A UGA education researcher is directing a new study he hopes will lead to better methods of preparing college students for careers in science, technology, engineering and mathematics by training them to think across disciplines rather than focusing on specific disciplinary topics.
College graduates seeking STEM careers today are expected to have interdisciplinary knowledge, but the science education they receive is often incompatible with the emerging needs in STEM-related research and industry, said Ji Shen, an assistant professor in the College of Education’s department of mathematics and science education, who is directing the study. Most students develop only a fragmented understanding of science.
Shen is leading a diverse research team which includes members from five departments across three UGA colleges: Steve Oliver, Shawn Glynn and Shannon Huang from the College of Education; Tom Robertson, co-principal investigator, James Moore and Wan-I Oliver Li from the College of Veterinary Medicine; and Craig Wiegert and Kathrin Stanger-Hall from the Franklin College of Arts and Sciences.
The research team will create an assessment system that helps college students develop interdisciplinary learning skills. They will work with UGA students taking introductory physics, biology, physiology and science education courses.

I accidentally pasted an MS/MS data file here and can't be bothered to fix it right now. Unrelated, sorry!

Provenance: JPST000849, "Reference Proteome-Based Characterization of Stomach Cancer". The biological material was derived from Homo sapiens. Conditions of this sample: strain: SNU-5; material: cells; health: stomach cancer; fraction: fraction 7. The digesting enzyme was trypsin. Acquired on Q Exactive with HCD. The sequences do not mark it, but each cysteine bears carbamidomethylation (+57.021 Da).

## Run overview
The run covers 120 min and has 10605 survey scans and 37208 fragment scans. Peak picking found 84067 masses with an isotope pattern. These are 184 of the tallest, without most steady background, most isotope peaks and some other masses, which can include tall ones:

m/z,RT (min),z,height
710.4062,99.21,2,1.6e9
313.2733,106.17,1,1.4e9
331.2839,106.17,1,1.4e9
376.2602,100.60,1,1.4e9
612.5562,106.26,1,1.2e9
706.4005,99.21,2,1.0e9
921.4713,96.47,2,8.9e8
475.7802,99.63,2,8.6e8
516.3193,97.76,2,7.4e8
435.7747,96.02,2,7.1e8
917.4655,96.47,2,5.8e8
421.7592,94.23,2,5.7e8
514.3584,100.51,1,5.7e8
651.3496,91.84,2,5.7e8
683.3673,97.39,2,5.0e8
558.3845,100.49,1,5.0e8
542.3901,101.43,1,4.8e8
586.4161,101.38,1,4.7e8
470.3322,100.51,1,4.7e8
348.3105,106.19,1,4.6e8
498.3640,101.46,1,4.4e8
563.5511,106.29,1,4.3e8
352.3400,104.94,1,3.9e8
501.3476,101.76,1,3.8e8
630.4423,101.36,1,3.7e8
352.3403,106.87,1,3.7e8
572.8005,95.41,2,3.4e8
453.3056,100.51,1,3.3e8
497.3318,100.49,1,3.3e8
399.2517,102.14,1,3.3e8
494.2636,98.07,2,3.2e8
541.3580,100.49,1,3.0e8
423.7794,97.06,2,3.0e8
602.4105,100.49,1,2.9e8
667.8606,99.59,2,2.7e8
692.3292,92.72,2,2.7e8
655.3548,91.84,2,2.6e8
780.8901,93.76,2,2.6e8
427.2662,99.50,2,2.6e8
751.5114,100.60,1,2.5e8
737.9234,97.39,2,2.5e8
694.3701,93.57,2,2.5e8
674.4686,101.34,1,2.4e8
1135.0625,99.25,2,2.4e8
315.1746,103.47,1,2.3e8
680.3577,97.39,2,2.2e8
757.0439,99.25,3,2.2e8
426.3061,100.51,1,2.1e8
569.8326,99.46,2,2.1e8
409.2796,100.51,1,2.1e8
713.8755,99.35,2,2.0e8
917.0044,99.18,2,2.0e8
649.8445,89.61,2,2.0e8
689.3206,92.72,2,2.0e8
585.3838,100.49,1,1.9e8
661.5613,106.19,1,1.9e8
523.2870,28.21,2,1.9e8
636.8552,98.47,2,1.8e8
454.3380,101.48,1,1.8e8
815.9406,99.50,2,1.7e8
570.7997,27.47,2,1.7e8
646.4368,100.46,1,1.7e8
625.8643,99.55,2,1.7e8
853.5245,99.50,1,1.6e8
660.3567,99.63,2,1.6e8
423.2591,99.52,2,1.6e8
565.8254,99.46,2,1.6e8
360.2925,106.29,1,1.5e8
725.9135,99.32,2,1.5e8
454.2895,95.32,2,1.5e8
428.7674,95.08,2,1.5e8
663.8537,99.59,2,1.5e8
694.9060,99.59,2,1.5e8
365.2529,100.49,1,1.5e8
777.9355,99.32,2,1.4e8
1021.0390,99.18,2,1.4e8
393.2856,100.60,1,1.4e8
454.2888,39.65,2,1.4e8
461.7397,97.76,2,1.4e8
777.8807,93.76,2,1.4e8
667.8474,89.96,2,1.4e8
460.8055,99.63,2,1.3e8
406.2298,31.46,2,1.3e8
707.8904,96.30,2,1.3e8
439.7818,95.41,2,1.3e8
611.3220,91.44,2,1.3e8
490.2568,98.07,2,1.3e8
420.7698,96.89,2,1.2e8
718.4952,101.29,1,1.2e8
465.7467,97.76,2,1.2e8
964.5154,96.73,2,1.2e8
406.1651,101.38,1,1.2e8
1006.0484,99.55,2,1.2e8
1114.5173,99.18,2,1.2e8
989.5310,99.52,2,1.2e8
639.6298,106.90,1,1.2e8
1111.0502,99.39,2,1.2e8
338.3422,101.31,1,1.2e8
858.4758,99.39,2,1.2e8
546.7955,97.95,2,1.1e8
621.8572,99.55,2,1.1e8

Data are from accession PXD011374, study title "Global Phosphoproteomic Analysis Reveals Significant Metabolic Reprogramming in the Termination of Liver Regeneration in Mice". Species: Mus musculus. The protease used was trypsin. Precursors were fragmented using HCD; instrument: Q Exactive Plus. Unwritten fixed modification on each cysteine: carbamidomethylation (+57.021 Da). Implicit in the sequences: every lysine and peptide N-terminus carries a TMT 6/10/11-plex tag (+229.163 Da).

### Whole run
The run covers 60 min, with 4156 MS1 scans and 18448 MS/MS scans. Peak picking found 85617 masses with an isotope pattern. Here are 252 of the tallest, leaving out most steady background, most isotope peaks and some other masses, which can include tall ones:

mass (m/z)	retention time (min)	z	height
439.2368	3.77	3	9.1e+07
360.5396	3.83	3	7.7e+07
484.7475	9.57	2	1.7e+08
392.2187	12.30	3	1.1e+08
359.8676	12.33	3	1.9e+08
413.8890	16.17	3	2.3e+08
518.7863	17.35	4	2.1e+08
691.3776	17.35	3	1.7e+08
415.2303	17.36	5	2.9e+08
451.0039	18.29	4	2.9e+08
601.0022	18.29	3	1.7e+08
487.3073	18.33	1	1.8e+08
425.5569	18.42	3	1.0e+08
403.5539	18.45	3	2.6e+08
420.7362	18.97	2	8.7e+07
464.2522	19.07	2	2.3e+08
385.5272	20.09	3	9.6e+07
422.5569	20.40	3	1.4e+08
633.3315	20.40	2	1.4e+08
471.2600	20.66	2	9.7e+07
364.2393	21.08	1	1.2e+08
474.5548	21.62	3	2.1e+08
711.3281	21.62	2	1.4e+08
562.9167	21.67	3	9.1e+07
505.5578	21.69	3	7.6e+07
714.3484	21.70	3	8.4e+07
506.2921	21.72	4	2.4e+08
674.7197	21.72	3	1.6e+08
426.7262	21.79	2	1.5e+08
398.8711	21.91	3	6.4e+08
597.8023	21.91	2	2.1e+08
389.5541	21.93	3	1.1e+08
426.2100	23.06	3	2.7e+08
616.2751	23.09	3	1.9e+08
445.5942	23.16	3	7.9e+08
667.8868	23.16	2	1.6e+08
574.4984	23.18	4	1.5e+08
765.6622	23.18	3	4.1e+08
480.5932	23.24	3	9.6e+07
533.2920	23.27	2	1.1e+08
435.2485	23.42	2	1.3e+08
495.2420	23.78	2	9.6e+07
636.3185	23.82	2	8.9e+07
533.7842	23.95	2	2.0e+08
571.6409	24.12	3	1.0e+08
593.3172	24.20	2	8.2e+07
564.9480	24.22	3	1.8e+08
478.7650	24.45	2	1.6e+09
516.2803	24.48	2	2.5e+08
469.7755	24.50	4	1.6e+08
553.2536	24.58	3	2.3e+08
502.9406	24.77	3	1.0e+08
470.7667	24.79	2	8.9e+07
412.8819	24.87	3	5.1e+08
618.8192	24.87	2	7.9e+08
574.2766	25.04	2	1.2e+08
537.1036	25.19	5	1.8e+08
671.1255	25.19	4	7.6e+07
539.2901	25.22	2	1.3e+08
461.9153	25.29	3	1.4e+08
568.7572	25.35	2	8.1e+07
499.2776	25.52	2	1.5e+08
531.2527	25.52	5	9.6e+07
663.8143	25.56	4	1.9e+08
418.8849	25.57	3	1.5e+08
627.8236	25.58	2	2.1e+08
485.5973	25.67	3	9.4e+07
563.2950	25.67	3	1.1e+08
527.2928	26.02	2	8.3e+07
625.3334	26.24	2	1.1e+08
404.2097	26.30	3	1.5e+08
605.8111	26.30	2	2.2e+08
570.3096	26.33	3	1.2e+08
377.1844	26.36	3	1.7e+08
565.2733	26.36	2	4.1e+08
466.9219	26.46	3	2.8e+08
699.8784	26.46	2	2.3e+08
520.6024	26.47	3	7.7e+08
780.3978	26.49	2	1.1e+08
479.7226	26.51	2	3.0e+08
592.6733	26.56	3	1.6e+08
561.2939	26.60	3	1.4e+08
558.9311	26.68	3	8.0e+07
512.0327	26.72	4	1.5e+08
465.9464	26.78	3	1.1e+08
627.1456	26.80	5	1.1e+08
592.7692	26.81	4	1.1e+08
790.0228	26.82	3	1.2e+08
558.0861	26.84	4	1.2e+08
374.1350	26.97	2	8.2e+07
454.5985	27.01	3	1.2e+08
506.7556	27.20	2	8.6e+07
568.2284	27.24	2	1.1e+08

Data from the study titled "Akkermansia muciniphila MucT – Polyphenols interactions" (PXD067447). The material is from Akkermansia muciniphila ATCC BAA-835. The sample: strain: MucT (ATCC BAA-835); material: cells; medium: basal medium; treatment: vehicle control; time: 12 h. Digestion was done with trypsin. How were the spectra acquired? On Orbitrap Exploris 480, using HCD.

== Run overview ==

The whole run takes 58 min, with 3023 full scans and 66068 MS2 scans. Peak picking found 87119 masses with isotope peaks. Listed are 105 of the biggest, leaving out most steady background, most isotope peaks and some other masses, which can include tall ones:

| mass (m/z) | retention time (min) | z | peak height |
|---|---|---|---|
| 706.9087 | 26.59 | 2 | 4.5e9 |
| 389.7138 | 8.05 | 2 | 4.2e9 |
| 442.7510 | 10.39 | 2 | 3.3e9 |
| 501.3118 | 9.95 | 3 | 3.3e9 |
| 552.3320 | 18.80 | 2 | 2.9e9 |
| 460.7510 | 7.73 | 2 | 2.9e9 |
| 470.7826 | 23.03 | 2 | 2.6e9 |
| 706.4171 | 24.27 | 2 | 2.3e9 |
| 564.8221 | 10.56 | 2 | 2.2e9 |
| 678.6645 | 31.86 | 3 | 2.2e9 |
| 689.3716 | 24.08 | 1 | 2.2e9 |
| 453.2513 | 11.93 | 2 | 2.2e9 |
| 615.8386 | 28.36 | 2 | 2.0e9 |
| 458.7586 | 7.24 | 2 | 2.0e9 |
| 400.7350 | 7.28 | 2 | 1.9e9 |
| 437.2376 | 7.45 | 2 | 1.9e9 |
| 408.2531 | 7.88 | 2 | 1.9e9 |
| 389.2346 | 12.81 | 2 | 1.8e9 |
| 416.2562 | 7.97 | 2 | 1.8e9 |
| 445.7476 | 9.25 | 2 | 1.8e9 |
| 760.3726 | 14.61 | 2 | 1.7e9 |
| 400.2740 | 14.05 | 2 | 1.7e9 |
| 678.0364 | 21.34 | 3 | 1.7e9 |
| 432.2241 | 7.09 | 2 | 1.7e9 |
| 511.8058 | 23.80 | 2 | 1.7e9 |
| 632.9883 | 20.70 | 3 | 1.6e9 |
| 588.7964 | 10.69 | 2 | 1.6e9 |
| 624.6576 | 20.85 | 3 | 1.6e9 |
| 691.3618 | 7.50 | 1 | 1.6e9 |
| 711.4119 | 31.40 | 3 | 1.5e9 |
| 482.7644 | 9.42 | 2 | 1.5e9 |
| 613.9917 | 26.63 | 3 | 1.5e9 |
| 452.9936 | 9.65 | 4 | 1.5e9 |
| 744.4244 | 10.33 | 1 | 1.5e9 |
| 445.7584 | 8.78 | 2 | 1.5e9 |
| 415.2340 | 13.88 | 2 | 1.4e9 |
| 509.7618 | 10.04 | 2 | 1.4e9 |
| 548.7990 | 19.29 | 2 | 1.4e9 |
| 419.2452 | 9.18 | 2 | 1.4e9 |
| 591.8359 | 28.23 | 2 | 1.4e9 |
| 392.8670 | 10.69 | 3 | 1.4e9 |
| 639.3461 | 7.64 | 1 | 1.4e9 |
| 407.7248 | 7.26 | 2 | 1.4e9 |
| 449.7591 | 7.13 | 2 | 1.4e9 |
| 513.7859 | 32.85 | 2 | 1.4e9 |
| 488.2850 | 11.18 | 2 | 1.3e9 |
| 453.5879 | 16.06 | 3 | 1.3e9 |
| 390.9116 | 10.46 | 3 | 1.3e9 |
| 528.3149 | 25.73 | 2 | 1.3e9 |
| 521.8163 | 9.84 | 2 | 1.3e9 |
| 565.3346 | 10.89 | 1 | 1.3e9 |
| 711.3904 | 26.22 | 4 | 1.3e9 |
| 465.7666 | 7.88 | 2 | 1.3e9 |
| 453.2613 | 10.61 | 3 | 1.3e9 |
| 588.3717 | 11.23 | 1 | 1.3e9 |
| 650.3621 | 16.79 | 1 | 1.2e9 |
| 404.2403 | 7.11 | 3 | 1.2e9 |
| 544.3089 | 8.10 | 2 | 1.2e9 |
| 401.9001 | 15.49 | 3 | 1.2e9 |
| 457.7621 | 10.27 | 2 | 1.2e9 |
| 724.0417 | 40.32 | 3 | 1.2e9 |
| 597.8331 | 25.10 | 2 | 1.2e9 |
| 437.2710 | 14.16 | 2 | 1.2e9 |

“The project will help UGA students develop interdisciplinary understanding in science and better prepare them to pursue interdisciplinary STEM careers,” said Shen.
The study is funded by a two-year, $397,425 grant from the National Science Foundation.
The team will design and implement assessments to help college students integrate scientific knowledge and solve complex problems across disciplines, targeting fundamental biological processes, such as diffusion, filtration and osmosis in the context of physiology.
The assessment items will be developed using state-of-the-art computerized modeling environments and Web-based tools. Complex biological processes will be modeled through dynamic computer visualizations.
Project activities will provide integrative learning opportunities for students rarely offered in college-learning contexts.